I still make adjustments to the thickness of the center depending on the density of the bridge and its tap tone.

OK

Yes, His avatar is sideways :) imagine it rotated 90 degrees clockwise.

86598050_190Figure25fbridge.jpg.44b0afb4d2cd6a848523f3f6de700248.jpg

 

 

Choked flow

 

The limiting case of the Venturi effect is when a pressure wave reaches a state of choked flow, where the pressure wave velocity approaches the local speed of sound. When a pressure wave is in a state of choked flow, its density is increased. A further decrease in the downstream pressure environment (thickness of the Arm) will not lead to an increase in the flow rate. However, flow rate for a pressure wave will increase with increased upstream pressure (Bow Pressure), which will increase the density of the pressure wave through the constriction (though the velocity will remain constant) imparting added energy.  At the exit of the Arm toward the feet increases the local sonic velocity, thus allowing for increased pressure wave flow rate but only if the nozzle area is also increased to compensate for the resulting decrease in density. Leaving the center of the bridge below the Eye the same thickness as the feet allows this pressure wave to expand with added energy to the bridge feet. Imparting increased energy to the top of the instrument through the bridge feet. Controlling the flow of the energy wave through the various sections of the bridge helps to control the pressure wave (vibration) imparted to the top of the instrument. Adding the heart shape to the Eye increases the density of the pressure wave through the Arm. Delivering the increased energy to the bridge feet. The shaded areas on the drawing are areas that are used to focus and redirect the pressure wave. Some experimentation will be needed as each bridge is different and will require tuning for the density of that bridge. Please give my theory a try for yourself.

 

 

 

 

Sure....as soon as I understand what you just wrote.  I am not writing it off, it is interesting, and I will give a serious look, but that is not what I was thinking when I cut the bridge....at least I do not think that is what I was thinking.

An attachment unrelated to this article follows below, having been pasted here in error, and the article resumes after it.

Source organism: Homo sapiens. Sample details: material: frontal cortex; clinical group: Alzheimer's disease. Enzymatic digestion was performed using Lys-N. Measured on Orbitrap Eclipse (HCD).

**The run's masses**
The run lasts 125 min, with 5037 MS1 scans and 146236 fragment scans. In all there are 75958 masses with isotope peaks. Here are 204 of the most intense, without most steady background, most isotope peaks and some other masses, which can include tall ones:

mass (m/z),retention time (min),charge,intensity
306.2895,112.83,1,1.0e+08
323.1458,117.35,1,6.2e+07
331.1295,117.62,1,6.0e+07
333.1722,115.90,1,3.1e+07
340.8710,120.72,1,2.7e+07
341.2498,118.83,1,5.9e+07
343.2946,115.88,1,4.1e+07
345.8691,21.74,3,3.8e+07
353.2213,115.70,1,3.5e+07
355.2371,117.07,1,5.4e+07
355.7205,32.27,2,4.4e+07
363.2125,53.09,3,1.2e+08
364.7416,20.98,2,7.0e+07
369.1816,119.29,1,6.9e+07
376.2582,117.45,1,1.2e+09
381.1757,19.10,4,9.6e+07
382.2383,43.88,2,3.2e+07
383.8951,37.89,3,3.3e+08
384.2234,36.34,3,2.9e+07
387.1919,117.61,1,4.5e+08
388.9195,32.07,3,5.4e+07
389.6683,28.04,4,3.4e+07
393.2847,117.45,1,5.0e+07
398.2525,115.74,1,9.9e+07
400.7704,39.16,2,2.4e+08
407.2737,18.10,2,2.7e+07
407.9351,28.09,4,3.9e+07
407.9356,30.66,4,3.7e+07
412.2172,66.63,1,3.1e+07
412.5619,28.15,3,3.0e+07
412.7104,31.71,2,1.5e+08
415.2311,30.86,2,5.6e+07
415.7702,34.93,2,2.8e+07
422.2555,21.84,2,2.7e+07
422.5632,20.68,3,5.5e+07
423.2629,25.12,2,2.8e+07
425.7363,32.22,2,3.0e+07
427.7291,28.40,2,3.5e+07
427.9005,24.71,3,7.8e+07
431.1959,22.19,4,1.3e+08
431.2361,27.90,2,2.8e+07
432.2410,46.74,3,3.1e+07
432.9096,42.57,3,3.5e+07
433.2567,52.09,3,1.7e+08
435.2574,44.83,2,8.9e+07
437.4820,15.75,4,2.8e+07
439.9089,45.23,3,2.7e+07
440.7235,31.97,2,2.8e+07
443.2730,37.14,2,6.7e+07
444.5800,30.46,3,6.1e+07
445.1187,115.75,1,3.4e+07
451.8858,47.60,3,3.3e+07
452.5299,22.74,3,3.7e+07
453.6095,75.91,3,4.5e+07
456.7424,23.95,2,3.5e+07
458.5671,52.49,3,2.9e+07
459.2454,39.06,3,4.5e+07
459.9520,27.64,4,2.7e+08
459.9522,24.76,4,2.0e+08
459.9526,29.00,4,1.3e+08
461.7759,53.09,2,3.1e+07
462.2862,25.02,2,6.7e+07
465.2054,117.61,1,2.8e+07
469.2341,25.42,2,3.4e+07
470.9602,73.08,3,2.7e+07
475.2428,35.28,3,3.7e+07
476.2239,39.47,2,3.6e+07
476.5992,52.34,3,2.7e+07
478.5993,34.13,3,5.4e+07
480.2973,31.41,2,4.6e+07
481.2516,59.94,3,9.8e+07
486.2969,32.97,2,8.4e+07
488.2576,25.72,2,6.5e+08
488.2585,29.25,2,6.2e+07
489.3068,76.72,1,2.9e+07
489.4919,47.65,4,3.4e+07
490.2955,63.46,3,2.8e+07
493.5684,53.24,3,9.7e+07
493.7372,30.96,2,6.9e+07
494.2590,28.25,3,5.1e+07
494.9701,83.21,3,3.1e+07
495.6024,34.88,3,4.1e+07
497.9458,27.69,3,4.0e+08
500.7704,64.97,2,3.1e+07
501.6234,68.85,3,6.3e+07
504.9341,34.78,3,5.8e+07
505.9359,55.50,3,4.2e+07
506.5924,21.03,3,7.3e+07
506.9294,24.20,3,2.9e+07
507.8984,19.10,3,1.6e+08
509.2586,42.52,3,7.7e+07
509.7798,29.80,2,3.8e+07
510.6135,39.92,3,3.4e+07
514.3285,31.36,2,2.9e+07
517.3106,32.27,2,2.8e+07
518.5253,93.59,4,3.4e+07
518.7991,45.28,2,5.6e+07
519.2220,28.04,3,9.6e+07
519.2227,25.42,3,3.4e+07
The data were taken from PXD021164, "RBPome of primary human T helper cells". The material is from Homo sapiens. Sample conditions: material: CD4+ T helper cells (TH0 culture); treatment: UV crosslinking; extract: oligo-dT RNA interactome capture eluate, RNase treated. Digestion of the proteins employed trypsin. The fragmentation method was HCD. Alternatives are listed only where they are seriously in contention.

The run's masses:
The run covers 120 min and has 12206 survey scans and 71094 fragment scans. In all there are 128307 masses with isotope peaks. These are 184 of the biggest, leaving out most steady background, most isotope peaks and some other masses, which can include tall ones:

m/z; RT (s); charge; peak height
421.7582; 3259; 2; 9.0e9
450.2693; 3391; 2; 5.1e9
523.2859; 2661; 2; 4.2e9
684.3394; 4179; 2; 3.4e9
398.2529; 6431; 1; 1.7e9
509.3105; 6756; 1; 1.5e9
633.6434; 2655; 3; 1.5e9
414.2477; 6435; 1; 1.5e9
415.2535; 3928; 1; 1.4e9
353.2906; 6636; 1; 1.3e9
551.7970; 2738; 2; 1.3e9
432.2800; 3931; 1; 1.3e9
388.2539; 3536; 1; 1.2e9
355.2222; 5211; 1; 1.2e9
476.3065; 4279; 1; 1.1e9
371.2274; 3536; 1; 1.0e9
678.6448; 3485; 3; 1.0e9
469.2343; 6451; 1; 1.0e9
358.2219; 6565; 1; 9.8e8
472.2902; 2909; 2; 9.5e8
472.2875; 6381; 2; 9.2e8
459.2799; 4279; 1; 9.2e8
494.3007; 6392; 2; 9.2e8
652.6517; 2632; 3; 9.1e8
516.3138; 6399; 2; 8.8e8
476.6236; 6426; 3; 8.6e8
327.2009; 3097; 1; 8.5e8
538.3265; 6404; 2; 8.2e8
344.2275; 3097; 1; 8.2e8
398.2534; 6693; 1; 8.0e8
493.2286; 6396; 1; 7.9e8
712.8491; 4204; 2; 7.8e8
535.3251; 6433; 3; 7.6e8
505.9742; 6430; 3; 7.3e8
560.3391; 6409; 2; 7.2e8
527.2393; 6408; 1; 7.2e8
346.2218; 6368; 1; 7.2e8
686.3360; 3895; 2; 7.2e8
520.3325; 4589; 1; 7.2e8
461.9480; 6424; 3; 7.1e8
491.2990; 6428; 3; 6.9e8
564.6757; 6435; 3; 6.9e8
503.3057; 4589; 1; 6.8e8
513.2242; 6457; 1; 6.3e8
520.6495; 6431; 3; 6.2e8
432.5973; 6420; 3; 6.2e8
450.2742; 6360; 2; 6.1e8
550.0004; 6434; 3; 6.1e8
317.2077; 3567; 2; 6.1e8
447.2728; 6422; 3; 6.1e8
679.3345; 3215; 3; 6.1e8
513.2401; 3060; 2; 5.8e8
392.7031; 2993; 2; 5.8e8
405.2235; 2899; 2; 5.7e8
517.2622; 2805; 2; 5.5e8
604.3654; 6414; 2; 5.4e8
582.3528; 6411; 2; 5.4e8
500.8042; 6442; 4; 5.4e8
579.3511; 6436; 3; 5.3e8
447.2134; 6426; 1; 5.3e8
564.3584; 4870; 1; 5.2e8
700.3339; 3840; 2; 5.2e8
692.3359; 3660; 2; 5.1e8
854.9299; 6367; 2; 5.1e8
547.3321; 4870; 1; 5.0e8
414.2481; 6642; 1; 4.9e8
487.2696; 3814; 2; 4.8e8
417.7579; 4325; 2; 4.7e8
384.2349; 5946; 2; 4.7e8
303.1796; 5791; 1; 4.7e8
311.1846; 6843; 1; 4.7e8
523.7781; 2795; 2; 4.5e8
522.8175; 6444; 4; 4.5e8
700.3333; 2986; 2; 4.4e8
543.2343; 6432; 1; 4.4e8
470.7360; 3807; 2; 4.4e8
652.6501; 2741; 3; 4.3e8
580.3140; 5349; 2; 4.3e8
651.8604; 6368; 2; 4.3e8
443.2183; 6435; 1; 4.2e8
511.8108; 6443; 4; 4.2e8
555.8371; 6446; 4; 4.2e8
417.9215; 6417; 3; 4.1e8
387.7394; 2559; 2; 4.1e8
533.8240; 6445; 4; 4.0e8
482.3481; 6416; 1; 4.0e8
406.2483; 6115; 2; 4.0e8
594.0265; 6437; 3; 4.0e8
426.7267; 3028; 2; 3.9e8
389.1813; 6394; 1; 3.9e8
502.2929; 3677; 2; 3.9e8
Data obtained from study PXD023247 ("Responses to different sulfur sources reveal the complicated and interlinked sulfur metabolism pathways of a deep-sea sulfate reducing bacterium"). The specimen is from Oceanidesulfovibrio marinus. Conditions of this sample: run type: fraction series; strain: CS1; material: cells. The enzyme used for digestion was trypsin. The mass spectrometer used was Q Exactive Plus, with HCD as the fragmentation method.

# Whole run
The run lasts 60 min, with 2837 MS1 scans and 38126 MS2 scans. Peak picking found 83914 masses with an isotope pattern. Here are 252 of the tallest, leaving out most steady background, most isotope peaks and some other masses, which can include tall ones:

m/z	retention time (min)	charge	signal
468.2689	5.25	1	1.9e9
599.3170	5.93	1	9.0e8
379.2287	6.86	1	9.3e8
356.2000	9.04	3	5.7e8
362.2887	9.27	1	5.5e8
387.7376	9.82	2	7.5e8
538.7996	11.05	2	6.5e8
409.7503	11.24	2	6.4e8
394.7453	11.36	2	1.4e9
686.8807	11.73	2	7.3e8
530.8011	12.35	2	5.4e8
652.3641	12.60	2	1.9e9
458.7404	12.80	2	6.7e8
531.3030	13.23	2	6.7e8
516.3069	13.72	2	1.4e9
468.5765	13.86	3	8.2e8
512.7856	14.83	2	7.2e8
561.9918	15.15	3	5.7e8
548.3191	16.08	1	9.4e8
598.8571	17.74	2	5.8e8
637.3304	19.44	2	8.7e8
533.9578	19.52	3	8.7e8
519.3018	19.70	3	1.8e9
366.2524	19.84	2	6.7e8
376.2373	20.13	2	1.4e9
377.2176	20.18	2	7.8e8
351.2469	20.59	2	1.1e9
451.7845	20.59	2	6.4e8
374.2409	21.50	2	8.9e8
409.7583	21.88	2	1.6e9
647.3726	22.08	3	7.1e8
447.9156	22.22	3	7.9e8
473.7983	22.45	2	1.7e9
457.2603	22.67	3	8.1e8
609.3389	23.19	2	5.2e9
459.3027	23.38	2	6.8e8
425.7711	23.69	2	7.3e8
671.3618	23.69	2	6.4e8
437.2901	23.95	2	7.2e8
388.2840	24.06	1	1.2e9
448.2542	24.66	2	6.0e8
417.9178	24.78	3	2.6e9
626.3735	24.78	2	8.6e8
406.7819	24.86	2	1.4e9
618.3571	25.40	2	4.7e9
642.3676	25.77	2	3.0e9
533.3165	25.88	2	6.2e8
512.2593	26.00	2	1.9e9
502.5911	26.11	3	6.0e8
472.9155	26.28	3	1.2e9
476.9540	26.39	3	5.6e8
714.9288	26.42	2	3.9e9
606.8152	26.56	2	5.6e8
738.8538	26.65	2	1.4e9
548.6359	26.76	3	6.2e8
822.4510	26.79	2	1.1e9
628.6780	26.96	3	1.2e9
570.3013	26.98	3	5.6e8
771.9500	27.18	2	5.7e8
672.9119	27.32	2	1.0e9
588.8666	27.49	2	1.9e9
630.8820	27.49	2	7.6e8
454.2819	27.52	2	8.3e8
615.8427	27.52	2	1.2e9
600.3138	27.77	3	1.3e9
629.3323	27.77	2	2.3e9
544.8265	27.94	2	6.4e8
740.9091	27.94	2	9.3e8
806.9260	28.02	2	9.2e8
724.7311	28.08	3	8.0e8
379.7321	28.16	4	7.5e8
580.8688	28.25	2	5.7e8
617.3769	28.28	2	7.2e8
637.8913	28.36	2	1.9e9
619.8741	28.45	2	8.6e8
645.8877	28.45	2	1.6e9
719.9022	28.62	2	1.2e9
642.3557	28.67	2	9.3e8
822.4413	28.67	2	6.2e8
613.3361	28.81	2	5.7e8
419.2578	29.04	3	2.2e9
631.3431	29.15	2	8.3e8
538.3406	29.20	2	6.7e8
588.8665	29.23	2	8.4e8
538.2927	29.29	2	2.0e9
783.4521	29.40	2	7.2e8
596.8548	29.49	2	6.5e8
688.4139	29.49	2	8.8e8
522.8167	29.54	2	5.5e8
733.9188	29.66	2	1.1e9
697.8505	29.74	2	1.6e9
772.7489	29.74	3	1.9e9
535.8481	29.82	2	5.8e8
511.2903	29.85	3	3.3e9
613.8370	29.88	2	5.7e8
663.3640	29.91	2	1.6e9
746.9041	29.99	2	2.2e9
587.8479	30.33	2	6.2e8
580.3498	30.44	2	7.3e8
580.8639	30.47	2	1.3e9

Jeff is correct, it is a cello bridge.  I am not sure your hypothesis doesn’t still apply...at least I do not think I am sure.....maybe I am sure...

In any case thanks for this.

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14 hours ago, Fiddlemaker5224 said:

 

86598050_190Figure25fbridge.jpg.44b0afb4d2cd6a848523f3f6de700248.jpg

 

How do you measure the waves traveling through the bridge? Based on your drawing it seems like the A and D string waves would hit the upper part of the heart and bounce back, barely reaching the feet.  My understanding is that the vibrations moving through the bridge are a lot more complex than what you illustrated. If the heart was upside down, would the sound be effected? What if it was a circle? Honest questions.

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Checking my notes on the Pickering lecture (VSA 1988?) Norman referred to the bridge as a "high pass filter". I didn't understand it then and still don't so if any one can explain that I'm all ears.

As regards Venturi effects of vibrations in wood. I am familiar with the increased velocity of fluids moving through a funnel but don't believe vibrations in a solid would act the same way. Again, way past my level of scientific education.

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3 hours ago, arglebargle said:

How do you measure the waves traveling through the bridge? Based on your drawing it seems like the A and D string waves would hit the upper part of the heart and bounce back, barely reaching the feet.  My understanding is that the vibrations moving through the bridge are a lot more complex than what you illustrated. If the heart was upside down, would the sound be effected? What if it was a circle? Honest questions.

Currently I do not have a reliable way of measuring this. When a pressure wave encounters an object that object is set in motion creating vibrations of its own. When the object is shaped like a funnel it acts to concentrate the pressure wave. Thereby causing an increase in energy at the choke point ( thinnest cross section of the arm). Then is regulated at the speed of sound as it passes to the legs. I simplified the drawing of the pressure wave for a better representation. The energy is directed to the feet of the bridge through the legs with a constant speed while having an increased energy output.

2 hours ago, nathan slobodkin said:

Checking my notes on the Pickering lecture (VSA 1988?) Norman referred to the bridge as a "high pass filter". I didn't understand it then and still don't so if any one can explain that I'm all ears.

As regards Venturi effects of vibrations in wood. I am familiar with the increased velocity of fluids moving through a funnel but don't believe vibrations in a solid would act the same way. Again, way past my level of scientific education.